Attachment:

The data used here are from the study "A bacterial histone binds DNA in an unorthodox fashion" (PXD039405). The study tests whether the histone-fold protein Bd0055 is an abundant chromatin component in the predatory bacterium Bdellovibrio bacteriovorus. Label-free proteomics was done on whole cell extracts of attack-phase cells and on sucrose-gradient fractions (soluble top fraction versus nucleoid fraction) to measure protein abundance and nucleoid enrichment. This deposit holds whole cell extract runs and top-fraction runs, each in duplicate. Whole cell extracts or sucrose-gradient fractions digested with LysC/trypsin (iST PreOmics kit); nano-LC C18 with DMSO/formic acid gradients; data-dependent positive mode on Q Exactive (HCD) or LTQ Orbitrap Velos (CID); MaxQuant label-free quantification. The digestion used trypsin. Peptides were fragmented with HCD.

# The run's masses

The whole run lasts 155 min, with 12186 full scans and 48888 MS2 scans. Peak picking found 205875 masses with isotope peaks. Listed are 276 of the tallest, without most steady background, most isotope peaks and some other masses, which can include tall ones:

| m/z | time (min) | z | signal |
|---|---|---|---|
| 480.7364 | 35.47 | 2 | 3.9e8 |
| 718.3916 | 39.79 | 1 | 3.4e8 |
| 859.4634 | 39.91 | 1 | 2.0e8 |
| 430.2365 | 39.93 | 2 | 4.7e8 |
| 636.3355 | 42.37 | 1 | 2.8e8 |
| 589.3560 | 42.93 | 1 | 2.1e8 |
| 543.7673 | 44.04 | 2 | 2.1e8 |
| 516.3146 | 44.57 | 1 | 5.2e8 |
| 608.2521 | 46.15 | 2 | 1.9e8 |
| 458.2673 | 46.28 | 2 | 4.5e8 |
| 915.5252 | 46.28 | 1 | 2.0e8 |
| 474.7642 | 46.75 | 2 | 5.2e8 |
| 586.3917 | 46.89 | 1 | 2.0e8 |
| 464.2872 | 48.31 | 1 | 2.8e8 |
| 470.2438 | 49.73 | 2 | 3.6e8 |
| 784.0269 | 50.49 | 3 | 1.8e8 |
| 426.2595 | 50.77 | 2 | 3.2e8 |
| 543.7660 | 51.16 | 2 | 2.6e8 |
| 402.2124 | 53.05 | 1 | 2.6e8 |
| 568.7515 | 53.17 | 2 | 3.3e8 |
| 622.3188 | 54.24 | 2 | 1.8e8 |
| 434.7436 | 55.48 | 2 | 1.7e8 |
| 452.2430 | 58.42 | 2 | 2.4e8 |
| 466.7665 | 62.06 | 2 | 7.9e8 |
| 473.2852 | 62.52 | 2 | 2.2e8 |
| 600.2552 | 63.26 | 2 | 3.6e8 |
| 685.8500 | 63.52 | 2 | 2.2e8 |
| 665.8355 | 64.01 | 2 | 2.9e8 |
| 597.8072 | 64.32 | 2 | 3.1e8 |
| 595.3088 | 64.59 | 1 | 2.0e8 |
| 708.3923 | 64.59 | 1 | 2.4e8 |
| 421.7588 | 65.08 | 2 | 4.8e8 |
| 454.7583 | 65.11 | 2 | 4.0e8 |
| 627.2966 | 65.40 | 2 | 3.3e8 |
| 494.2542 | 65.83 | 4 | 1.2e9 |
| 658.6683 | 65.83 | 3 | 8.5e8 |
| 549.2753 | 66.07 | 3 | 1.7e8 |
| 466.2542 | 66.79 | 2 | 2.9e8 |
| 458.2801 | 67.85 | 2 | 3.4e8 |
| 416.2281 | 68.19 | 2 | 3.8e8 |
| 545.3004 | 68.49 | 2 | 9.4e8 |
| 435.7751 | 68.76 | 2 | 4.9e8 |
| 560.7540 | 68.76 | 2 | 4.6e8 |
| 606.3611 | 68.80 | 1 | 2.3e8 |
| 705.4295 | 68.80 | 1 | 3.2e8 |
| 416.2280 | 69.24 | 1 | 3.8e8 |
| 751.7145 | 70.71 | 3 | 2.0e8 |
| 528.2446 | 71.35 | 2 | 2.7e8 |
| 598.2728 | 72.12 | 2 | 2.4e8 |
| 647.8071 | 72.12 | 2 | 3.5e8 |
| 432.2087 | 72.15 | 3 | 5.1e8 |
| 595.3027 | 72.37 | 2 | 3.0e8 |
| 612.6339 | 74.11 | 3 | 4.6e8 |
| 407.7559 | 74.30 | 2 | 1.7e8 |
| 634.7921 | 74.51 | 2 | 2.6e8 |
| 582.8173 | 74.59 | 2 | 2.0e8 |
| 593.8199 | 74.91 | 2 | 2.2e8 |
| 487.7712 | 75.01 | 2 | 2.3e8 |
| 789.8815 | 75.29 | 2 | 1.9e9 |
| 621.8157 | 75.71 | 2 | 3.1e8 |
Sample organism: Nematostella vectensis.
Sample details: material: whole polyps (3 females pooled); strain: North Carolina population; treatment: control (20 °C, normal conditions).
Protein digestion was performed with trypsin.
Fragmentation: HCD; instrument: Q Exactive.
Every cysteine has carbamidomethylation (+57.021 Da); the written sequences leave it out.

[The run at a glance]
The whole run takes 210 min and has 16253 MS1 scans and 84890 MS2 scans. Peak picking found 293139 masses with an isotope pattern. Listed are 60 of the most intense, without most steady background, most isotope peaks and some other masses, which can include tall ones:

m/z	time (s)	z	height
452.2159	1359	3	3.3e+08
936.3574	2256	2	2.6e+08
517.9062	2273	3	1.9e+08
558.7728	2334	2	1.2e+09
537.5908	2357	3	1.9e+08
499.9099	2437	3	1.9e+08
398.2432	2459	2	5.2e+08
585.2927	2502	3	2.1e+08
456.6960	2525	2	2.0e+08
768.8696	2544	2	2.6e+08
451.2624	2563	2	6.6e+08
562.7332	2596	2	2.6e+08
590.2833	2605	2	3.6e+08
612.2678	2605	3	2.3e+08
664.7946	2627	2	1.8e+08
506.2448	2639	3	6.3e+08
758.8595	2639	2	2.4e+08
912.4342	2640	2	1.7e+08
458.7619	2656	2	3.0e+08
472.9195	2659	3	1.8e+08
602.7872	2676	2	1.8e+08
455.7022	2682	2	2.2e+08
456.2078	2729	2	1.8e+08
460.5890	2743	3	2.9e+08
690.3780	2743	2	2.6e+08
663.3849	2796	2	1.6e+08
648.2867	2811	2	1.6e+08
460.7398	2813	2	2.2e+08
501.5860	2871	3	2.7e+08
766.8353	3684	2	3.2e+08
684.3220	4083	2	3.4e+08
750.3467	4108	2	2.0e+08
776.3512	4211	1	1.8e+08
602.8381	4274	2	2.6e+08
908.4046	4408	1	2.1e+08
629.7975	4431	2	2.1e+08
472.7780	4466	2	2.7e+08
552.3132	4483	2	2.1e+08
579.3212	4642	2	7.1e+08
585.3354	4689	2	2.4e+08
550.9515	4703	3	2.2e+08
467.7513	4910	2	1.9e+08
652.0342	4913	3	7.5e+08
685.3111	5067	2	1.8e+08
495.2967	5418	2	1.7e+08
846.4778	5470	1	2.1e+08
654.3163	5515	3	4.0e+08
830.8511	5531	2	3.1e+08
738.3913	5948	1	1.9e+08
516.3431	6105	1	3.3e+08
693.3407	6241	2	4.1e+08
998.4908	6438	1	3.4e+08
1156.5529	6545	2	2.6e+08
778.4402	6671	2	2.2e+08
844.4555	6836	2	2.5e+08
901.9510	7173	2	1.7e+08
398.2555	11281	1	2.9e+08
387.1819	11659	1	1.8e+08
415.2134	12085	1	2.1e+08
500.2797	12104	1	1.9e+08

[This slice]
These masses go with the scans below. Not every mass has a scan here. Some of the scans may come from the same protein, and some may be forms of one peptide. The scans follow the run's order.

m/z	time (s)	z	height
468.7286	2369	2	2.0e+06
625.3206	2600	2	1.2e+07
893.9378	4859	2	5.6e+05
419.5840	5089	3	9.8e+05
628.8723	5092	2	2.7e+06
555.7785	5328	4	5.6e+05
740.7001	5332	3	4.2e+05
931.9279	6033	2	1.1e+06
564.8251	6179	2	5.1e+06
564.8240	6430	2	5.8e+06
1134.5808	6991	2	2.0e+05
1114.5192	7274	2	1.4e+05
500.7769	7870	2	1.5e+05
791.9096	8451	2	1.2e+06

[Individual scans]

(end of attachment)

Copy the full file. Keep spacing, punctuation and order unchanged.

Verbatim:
The data used here are from the study "A bacterial histone binds DNA in an unorthodox fashion" (PXD039405). The study tests whether the histone-fold protein Bd0055 is an abundant chromatin component in the predatory bacterium Bdellovibrio bacteriovorus. Label-free proteomics was done on whole cell extracts of attack-phase cells and on sucrose-gradient fractions (soluble top fraction versus nucleoid fraction) to measure protein abundance and nucleoid enrichment. This deposit holds whole cell extract runs and top-fraction runs, each in duplicate. Whole cell extracts or sucrose-gradient fractions digested with LysC/trypsin (iST PreOmics kit); nano-LC C18 with DMSO/formic acid gradients; data-dependent positive mode on Q Exactive (HCD) or LTQ Orbitrap Velos (CID); MaxQuant label-free quantification. The digestion used trypsin. Peptides were fragmented with HCD.

# The run's masses

The whole run lasts 155 min, with 12186 full scans and 48888 MS2 scans. Peak picking found 205875 masses with isotope peaks. Listed are 276 of the tallest, without most steady background, most isotope peaks and some other masses, which can include tall ones:

| m/z | time (min) | z | signal |
|---|---|---|---|
| 480.7364 | 35.47 | 2 | 3.9e8 |
| 718.3916 | 39.79 | 1 | 3.4e8 |
| 859.4634 | 39.91 | 1 | 2.0e8 |
| 430.2365 | 39.93 | 2 | 4.7e8 |
| 636.3355 | 42.37 | 1 | 2.8e8 |
| 589.3560 | 42.93 | 1 | 2.1e8 |
| 543.7673 | 44.04 | 2 | 2.1e8 |
| 516.3146 | 44.57 | 1 | 5.2e8 |
| 608.2521 | 46.15 | 2 | 1.9e8 |
| 458.2673 | 46.28 | 2 | 4.5e8 |
| 915.5252 | 46.28 | 1 | 2.0e8 |
| 474.7642 | 46.75 | 2 | 5.2e8 |
| 586.3917 | 46.89 | 1 | 2.0e8 |
| 464.2872 | 48.31 | 1 | 2.8e8 |
| 470.2438 | 49.73 | 2 | 3.6e8 |
| 784.0269 | 50.49 | 3 | 1.8e8 |
| 426.2595 | 50.77 | 2 | 3.2e8 |
| 543.7660 | 51.16 | 2 | 2.6e8 |
| 402.2124 | 53.05 | 1 | 2.6e8 |
| 568.7515 | 53.17 | 2 | 3.3e8 |
| 622.3188 | 54.24 | 2 | 1.8e8 |
| 434.7436 | 55.48 | 2 | 1.7e8 |
| 452.2430 | 58.42 | 2 | 2.4e8 |
| 466.7665 | 62.06 | 2 | 7.9e8 |
| 473.2852 | 62.52 | 2 | 2.2e8 |
| 600.2552 | 63.26 | 2 | 3.6e8 |
| 685.8500 | 63.52 | 2 | 2.2e8 |
| 665.8355 | 64.01 | 2 | 2.9e8 |
| 597.8072 | 64.32 | 2 | 3.1e8 |
| 595.3088 | 64.59 | 1 | 2.0e8 |
| 708.3923 | 64.59 | 1 | 2.4e8 |
| 421.7588 | 65.08 | 2 | 4.8e8 |
| 454.7583 | 65.11 | 2 | 4.0e8 |
| 627.2966 | 65.40 | 2 | 3.3e8 |
| 494.2542 | 65.83 | 4 | 1.2e9 |
| 658.6683 | 65.83 | 3 | 8.5e8 |
| 549.2753 | 66.07 | 3 | 1.7e8 |
| 466.2542 | 66.79 | 2 | 2.9e8 |
| 458.2801 | 67.85 | 2 | 3.4e8 |
| 416.2281 | 68.19 | 2 | 3.8e8 |
| 545.3004 | 68.49 | 2 | 9.4e8 |
| 435.7751 | 68.76 | 2 | 4.9e8 |
| 560.7540 | 68.76 | 2 | 4.6e8 |
| 606.3611 | 68.80 | 1 | 2.3e8 |
| 705.4295 | 68.80 | 1 | 3.2e8 |
| 416.2280 | 69.24 | 1 | 3.8e8 |
| 751.7145 | 70.71 | 3 | 2.0e8 |
| 528.2446 | 71.35 | 2 | 2.7e8 |
| 598.2728 | 72.12 | 2 | 2.4e8 |
| 647.8071 | 72.12 | 2 | 3.5e8 |
| 432.2087 | 72.15 | 3 | 5.1e8 |
| 595.3027 | 72.37 | 2 | 3.0e8 |
| 612.6339 | 74.11 | 3 | 4.6e8 |
| 407.7559 | 74.30 | 2 | 1.7e8 |
| 634.7921 | 74.51 | 2 | 2.6e8 |
| 582.8173 | 74.59 | 2 | 2.0e8 |
| 593.8199 | 74.91 | 2 | 2.2e8 |
| 487.7712 | 75.01 | 2 | 2.3e8 |
| 789.8815 | 75.29 | 2 | 1.9e9 |
| 621.8157 | 75.71 | 2 | 3.1e8 |
Sample organism: Nematostella vectensis.
Sample details: material: whole polyps (3 females pooled); strain: North Carolina population; treatment: control (20 °C, normal conditions).
Protein digestion was performed with trypsin.
Fragmentation: HCD; instrument: Q Exactive.
Every cysteine has carbamidomethylation (+57.021 Da); the written sequences leave it out.

[The run at a glance]
The whole run takes 210 min and has 16253 MS1 scans and 84890 MS2 scans. Peak picking found 293139 masses with an isotope pattern. Listed are 60 of the most intense, without most steady background, most isotope peaks and some other masses, which can include tall ones:

m/z	time (s)	z	height
452.2159	1359	3	3.3e+08
936.3574	2256	2	2.6e+08
517.9062	2273	3	1.9e+08
558.7728	2334	2	1.2e+09
537.5908	2357	3	1.9e+08
499.9099	2437	3	1.9e+08
398.2432	2459	2	5.2e+08
585.2927	2502	3	2.1e+08
456.6960	2525	2	2.0e+08
768.8696	2544	2	2.6e+08
451.2624	2563	2	6.6e+08
562.7332	2596	2	2.6e+08
590.2833	2605	2	3.6e+08
612.2678	2605	3	2.3e+08
664.7946	2627	2	1.8e+08
506.2448	2639	3	6.3e+08
758.8595	2639	2	2.4e+08
912.4342	2640	2	1.7e+08
458.7619	2656	2	3.0e+08
472.9195	2659	3	1.8e+08
602.7872	2676	2	1.8e+08
455.7022	2682	2	2.2e+08
456.2078	2729	2	1.8e+08
460.5890	2743	3	2.9e+08
690.3780	2743	2	2.6e+08
663.3849	2796	2	1.6e+08
648.2867	2811	2	1.6e+08
460.7398	2813	2	2.2e+08
501.5860	2871	3	2.7e+08
766.8353	3684	2	3.2e+08
684.3220	4083	2	3.4e+08
750.3467	4108	2	2.0e+08
776.3512	4211	1	1.8e+08
602.8381	4274	2	2.6e+08
908.4046	4408	1	2.1e+08
629.7975	4431	2	2.1e+08
472.7780	4466	2	2.7e+08
552.3132	4483	2	2.1e+08
579.3212	4642	2	7.1e+08
585.3354	4689	2	2.4e+08
550.9515	4703	3	2.2e+08
467.7513	4910	2	1.9e+08
652.0342	4913	3	7.5e+08
685.3111	5067	2	1.8e+08
495.2967	5418	2	1.7e+08
846.4778	5470	1	2.1e+08
654.3163	5515	3	4.0e+08
830.8511	5531	2	3.1e+08
738.3913	5948	1	1.9e+08
516.3431	6105	1	3.3e+08
693.3407	6241	2	4.1e+08
998.4908	6438	1	3.4e+08
1156.5529	6545	2	2.6e+08
778.4402	6671	2	2.2e+08
844.4555	6836	2	2.5e+08
901.9510	7173	2	1.7e+08
398.2555	11281	1	2.9e+08
387.1819	11659	1	1.8e+08
415.2134	12085	1	2.1e+08
500.2797	12104	1	1.9e+08

[This slice]
These masses go with the scans below. Not every mass has a scan here. Some of the scans may come from the same protein, and some may be forms of one peptide. The scans follow the run's order.

m/z	time (s)	z	height
468.7286	2369	2	2.0e+06
625.3206	2600	2	1.2e+07
893.9378	4859	2	5.6e+05
419.5840	5089	3	9.8e+05
628.8723	5092	2	2.7e+06
555.7785	5328	4	5.6e+05
740.7001	5332	3	4.2e+05
931.9279	6033	2	1.1e+06
564.8251	6179	2	5.1e+06
564.8240	6430	2	5.8e+06
1134.5808	6991	2	2.0e+05
1114.5192	7274	2	1.4e+05
500.7769	7870	2	1.5e+05
791.9096	8451	2	1.2e+06

[Individual scans]